There can likely be no life which epitomizes the costliness of grace more than those who have given their lives for their faith. There is no action which emulates Christ more than giving one’s life. One such martyr was Bonhoeffer, who, more than anyone else, was sufficiently equipped to talk about the costliness of grace. Horrified by how ‘cheap’ grace had become in churches, he scornfully laments,
Grace without price; grace without cost! The essence of grace, we suppose, is that the account has been paid in advance; and, because it has been paid, everything can be had for nothing. Since the cost was infinite, the possibilities of using and spending it are infinite. What would grace be if it were not cheap?
Though such an outcry was in response to the liberalism that pervaded his German context, the same cry can be made today, indeed in any generation. For when grace is watered down, perhaps so as to make it as appealing and easy as possible, the Gospel is distorted. We see timid and tame Jesus and hear his teachings on tolerance, but we don’t see the pain and passion or hear his preaching on persecution. Bonhoeffer insists that true grace must lead to justified living; he claims “the only man who has the right to say that he is justified by grace alone is the man who has left all to follow Christ,” for “such a man knows that the call to discipleship is a gift of grace, and that the call is inseparable from the grace.” We need, therefore, “to recover a true understanding of the mutual relation between grace and discipleship.”
Grace must be costly, he argues – and I agree – for cheap grace seduces us toward mediocrity where Christ urges us toward action (cf. John 7.21-23). Willmer explains that for Bonhoeffer, the Christian life is not about achieving a certain religious life, but about acknowledging Jesus as Lord. It’s about separation from everything except the Lord so as to follow him exclusively. Hence grace is costly because it does not lead to the freedom of comfort, living as though Christ died purely so we can go on living as we were without consequence; rather it leads to the freedom of servitude (cf. Gal. 5.13; 1 Pet. 2.16). Integral to discipleship is imitating Christ’s self-sacrifice, and thus is a cost. According to Willmer,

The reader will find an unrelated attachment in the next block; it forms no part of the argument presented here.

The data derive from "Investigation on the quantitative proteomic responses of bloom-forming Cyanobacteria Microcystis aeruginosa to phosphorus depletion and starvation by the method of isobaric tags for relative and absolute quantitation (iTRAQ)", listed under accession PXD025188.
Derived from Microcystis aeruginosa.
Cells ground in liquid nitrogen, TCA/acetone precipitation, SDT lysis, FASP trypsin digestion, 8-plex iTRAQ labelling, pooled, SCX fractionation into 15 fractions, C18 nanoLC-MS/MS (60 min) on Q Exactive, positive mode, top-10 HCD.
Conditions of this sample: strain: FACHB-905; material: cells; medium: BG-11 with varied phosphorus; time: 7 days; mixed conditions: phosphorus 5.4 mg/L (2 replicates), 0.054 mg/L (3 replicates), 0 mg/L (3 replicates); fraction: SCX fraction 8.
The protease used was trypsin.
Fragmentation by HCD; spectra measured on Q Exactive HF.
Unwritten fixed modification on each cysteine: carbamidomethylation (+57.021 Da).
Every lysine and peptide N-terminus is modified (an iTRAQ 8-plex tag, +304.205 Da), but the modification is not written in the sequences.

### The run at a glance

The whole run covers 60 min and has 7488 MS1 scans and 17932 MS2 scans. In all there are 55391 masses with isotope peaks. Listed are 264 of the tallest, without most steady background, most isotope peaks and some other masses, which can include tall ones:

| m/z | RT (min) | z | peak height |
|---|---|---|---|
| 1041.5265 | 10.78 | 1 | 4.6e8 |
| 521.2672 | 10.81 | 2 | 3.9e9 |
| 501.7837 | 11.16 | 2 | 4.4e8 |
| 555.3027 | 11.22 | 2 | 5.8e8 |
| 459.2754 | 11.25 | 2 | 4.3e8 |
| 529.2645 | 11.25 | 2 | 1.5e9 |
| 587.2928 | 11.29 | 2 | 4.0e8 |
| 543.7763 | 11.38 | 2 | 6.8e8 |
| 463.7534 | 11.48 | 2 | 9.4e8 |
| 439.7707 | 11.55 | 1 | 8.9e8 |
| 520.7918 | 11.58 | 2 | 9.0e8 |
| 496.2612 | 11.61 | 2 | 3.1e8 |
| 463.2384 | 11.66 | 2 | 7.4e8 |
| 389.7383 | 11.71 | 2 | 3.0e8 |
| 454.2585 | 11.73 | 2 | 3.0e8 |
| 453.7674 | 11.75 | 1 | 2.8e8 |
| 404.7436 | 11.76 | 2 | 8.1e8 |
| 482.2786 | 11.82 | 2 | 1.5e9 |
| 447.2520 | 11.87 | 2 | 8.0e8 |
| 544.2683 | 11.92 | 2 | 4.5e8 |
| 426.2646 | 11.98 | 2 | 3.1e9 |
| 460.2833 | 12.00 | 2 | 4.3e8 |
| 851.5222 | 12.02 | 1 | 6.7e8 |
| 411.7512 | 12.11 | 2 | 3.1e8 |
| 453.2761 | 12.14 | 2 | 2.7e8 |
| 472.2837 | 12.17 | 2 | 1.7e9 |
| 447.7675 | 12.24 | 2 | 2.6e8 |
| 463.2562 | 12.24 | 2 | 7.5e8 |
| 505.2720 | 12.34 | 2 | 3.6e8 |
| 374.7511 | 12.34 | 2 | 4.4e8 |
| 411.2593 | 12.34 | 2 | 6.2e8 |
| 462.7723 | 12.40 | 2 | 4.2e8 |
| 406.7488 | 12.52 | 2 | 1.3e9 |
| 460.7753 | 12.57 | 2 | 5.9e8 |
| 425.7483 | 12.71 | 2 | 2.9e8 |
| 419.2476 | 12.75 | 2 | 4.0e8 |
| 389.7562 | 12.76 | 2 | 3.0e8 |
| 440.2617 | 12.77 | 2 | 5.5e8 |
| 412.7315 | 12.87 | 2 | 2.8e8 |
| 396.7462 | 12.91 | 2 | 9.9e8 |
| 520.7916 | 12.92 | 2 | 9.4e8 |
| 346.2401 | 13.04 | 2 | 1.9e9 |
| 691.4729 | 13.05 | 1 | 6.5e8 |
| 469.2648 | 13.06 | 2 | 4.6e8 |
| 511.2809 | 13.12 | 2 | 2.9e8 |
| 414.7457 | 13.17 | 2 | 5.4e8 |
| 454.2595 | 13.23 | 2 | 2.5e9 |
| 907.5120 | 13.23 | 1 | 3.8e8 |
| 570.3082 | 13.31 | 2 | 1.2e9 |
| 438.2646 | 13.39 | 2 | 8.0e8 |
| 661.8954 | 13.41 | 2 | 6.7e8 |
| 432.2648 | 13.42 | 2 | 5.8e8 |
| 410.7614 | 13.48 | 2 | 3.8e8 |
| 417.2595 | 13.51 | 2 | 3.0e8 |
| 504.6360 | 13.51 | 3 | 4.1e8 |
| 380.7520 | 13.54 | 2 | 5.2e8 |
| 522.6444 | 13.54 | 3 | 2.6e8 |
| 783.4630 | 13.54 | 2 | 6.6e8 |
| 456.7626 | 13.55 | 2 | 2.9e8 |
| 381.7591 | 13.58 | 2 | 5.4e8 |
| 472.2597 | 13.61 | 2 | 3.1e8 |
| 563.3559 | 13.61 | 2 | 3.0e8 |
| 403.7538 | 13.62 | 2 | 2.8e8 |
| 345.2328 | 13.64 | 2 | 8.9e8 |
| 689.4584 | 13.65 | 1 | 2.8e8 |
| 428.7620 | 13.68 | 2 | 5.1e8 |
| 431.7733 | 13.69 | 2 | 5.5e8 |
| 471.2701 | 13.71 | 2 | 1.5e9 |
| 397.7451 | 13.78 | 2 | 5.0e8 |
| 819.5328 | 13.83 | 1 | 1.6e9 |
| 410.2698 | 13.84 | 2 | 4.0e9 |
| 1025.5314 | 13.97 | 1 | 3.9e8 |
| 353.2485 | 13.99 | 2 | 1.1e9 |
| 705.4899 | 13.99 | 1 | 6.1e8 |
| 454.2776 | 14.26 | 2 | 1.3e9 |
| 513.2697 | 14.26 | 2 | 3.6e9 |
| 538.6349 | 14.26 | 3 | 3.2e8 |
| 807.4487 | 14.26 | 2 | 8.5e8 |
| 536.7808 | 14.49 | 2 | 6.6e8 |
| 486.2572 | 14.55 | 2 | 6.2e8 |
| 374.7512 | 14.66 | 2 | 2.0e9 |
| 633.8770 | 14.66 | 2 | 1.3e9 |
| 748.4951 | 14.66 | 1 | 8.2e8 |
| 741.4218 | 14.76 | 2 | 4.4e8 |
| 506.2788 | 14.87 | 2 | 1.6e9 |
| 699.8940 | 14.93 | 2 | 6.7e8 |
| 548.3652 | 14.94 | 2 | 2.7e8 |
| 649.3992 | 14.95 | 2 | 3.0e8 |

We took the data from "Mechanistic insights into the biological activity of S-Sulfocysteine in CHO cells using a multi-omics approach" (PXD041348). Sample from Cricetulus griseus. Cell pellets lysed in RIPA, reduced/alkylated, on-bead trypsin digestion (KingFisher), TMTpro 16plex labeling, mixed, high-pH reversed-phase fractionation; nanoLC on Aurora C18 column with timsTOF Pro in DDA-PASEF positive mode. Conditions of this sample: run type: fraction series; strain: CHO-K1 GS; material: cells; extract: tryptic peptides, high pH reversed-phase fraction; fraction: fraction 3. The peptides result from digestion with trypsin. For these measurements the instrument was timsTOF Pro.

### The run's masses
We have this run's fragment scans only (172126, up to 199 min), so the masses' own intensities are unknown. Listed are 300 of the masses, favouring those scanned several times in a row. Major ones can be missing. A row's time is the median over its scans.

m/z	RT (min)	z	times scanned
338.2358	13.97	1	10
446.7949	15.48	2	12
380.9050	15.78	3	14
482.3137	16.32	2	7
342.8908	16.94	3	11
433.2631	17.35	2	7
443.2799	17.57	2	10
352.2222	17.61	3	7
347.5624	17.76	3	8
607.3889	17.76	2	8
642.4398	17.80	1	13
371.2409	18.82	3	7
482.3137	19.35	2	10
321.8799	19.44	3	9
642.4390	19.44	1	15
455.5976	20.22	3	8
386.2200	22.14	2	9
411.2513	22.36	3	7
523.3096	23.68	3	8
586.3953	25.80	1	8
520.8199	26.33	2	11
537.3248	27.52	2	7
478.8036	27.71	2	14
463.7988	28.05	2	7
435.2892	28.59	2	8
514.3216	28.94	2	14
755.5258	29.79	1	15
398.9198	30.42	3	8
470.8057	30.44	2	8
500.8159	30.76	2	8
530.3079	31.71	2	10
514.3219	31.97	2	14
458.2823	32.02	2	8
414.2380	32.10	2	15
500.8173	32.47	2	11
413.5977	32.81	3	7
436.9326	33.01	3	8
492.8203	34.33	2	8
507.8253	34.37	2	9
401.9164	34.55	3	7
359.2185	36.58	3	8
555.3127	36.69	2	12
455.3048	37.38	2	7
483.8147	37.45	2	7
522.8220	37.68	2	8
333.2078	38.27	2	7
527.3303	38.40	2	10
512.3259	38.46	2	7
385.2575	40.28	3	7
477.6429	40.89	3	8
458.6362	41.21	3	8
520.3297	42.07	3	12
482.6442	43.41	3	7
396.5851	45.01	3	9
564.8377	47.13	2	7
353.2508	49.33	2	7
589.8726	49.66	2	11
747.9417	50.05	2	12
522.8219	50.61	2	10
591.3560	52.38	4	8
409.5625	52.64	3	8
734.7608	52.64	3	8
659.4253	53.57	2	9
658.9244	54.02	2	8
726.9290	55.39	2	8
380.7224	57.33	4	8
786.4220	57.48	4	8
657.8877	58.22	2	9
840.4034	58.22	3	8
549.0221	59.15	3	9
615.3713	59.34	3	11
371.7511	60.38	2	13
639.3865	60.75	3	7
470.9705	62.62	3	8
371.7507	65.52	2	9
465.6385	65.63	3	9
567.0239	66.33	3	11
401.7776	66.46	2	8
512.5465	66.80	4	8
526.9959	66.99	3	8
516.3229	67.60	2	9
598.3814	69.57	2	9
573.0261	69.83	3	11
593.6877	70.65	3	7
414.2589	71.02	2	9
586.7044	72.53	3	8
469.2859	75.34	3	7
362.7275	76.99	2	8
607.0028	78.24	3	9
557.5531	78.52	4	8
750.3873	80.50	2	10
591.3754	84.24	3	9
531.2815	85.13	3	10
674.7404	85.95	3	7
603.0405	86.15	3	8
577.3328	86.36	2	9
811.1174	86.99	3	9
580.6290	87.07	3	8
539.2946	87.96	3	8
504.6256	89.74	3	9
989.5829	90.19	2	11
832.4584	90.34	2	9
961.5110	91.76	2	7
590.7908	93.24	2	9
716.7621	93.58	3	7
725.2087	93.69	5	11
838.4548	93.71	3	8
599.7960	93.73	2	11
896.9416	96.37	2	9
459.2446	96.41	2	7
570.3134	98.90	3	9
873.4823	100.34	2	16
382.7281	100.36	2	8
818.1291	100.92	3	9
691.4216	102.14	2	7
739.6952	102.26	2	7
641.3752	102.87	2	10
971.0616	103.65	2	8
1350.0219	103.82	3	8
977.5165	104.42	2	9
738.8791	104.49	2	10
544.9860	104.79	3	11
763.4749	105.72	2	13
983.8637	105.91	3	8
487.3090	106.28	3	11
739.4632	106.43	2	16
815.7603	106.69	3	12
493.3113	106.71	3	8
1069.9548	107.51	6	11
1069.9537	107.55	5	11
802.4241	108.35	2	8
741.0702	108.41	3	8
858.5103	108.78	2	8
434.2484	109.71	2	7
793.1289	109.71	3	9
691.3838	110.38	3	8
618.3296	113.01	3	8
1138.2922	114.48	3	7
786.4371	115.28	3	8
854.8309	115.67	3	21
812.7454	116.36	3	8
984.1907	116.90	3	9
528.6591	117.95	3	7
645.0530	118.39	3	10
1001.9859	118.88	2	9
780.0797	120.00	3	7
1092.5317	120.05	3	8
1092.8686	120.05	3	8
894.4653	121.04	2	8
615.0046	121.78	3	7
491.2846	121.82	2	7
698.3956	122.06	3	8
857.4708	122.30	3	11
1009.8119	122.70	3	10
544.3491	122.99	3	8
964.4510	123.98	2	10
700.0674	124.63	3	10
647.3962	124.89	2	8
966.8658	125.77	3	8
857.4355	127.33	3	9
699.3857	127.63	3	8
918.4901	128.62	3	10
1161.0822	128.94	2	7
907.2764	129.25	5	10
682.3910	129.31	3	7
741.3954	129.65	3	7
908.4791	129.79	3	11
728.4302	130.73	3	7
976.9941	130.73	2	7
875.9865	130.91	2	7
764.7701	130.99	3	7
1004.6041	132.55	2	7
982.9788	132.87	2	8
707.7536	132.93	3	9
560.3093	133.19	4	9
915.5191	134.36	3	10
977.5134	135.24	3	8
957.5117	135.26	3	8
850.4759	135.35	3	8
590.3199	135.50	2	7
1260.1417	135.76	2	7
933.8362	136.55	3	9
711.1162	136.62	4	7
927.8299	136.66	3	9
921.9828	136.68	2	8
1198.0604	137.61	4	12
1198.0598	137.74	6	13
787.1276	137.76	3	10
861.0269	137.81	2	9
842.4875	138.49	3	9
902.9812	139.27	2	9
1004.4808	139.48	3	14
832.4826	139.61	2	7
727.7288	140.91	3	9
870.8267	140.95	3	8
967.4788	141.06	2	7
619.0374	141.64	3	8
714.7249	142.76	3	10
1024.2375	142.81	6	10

Costly grace is necessary because grace endangers salvation. The church too often (as with some German Christians) yielded to plausible pastoral and evangelical temptations to make grace cheap in order to ease the way of outsiders into church while excusing them from discipleship.
The question I ask is: “Bonhoeffer’s calls to discipleship are roughly 80 years old – are they still relevant today?” My answer came swiftly: Yes, of course! Howard argues that today’s social climate requires us to uphold Bonhoeffer’s legacy and call the contemporary church to recover the costliness of grace. It doesn’t matter the generation, complacency will always lead to mediocrity. I see many presentations of the Gospel wherein “justification by grace” is the be-all and end-all, to get people through the doors. The Gospel is simplified and saturated and there is no sanctification. Kerygma requires the uncomfortable proclamation of discipleship and persecution; Jesus never made it easy, so why should we?
Bonhoeffer, Dietrich. The Cost of Discipleship. New York: Touchstone, 1959.
Howard, Evan Drake. “Bonhoeffer’s Legacy for American Christians.” In The Reformed Journal, (April, 1985).
Willmer, Haddon. “Costly Discipleship.” In The Cambridge Companion to Dietrich Bonhoeffer, edited by John W. de Grunchy. Cambridge: Cambridge University Press, 1999.
 Bonhoeffer, Dietrich. The Cost of Discipleship. New York: Touchstone, 1959. 43. Furthermore, “Cheap grace means the justification of the sin without the justification of the sinner. Grace alone does everything, they say, and so everything can remain as it was before,” (p. 43).
 Ibid. 51.
 Ibid. 55. Cf. p. 56 – “Discipleship means the life which springs from grace, and that grace simply means discipleship.”
 Willmer, Haddon. “Costly Discipleship,” in The Cambridge Companion to Dietrich Bonhoeffer, ed. John W. de Grunchy (Cambridge: Cambridge University Press, 1999). 173-188.
 Ibid. 177.
 Howard, Evan Drake. “Bonhoeffer’s Legacy for American Christians,” The Reformed Journal (April, 1985). 14-17.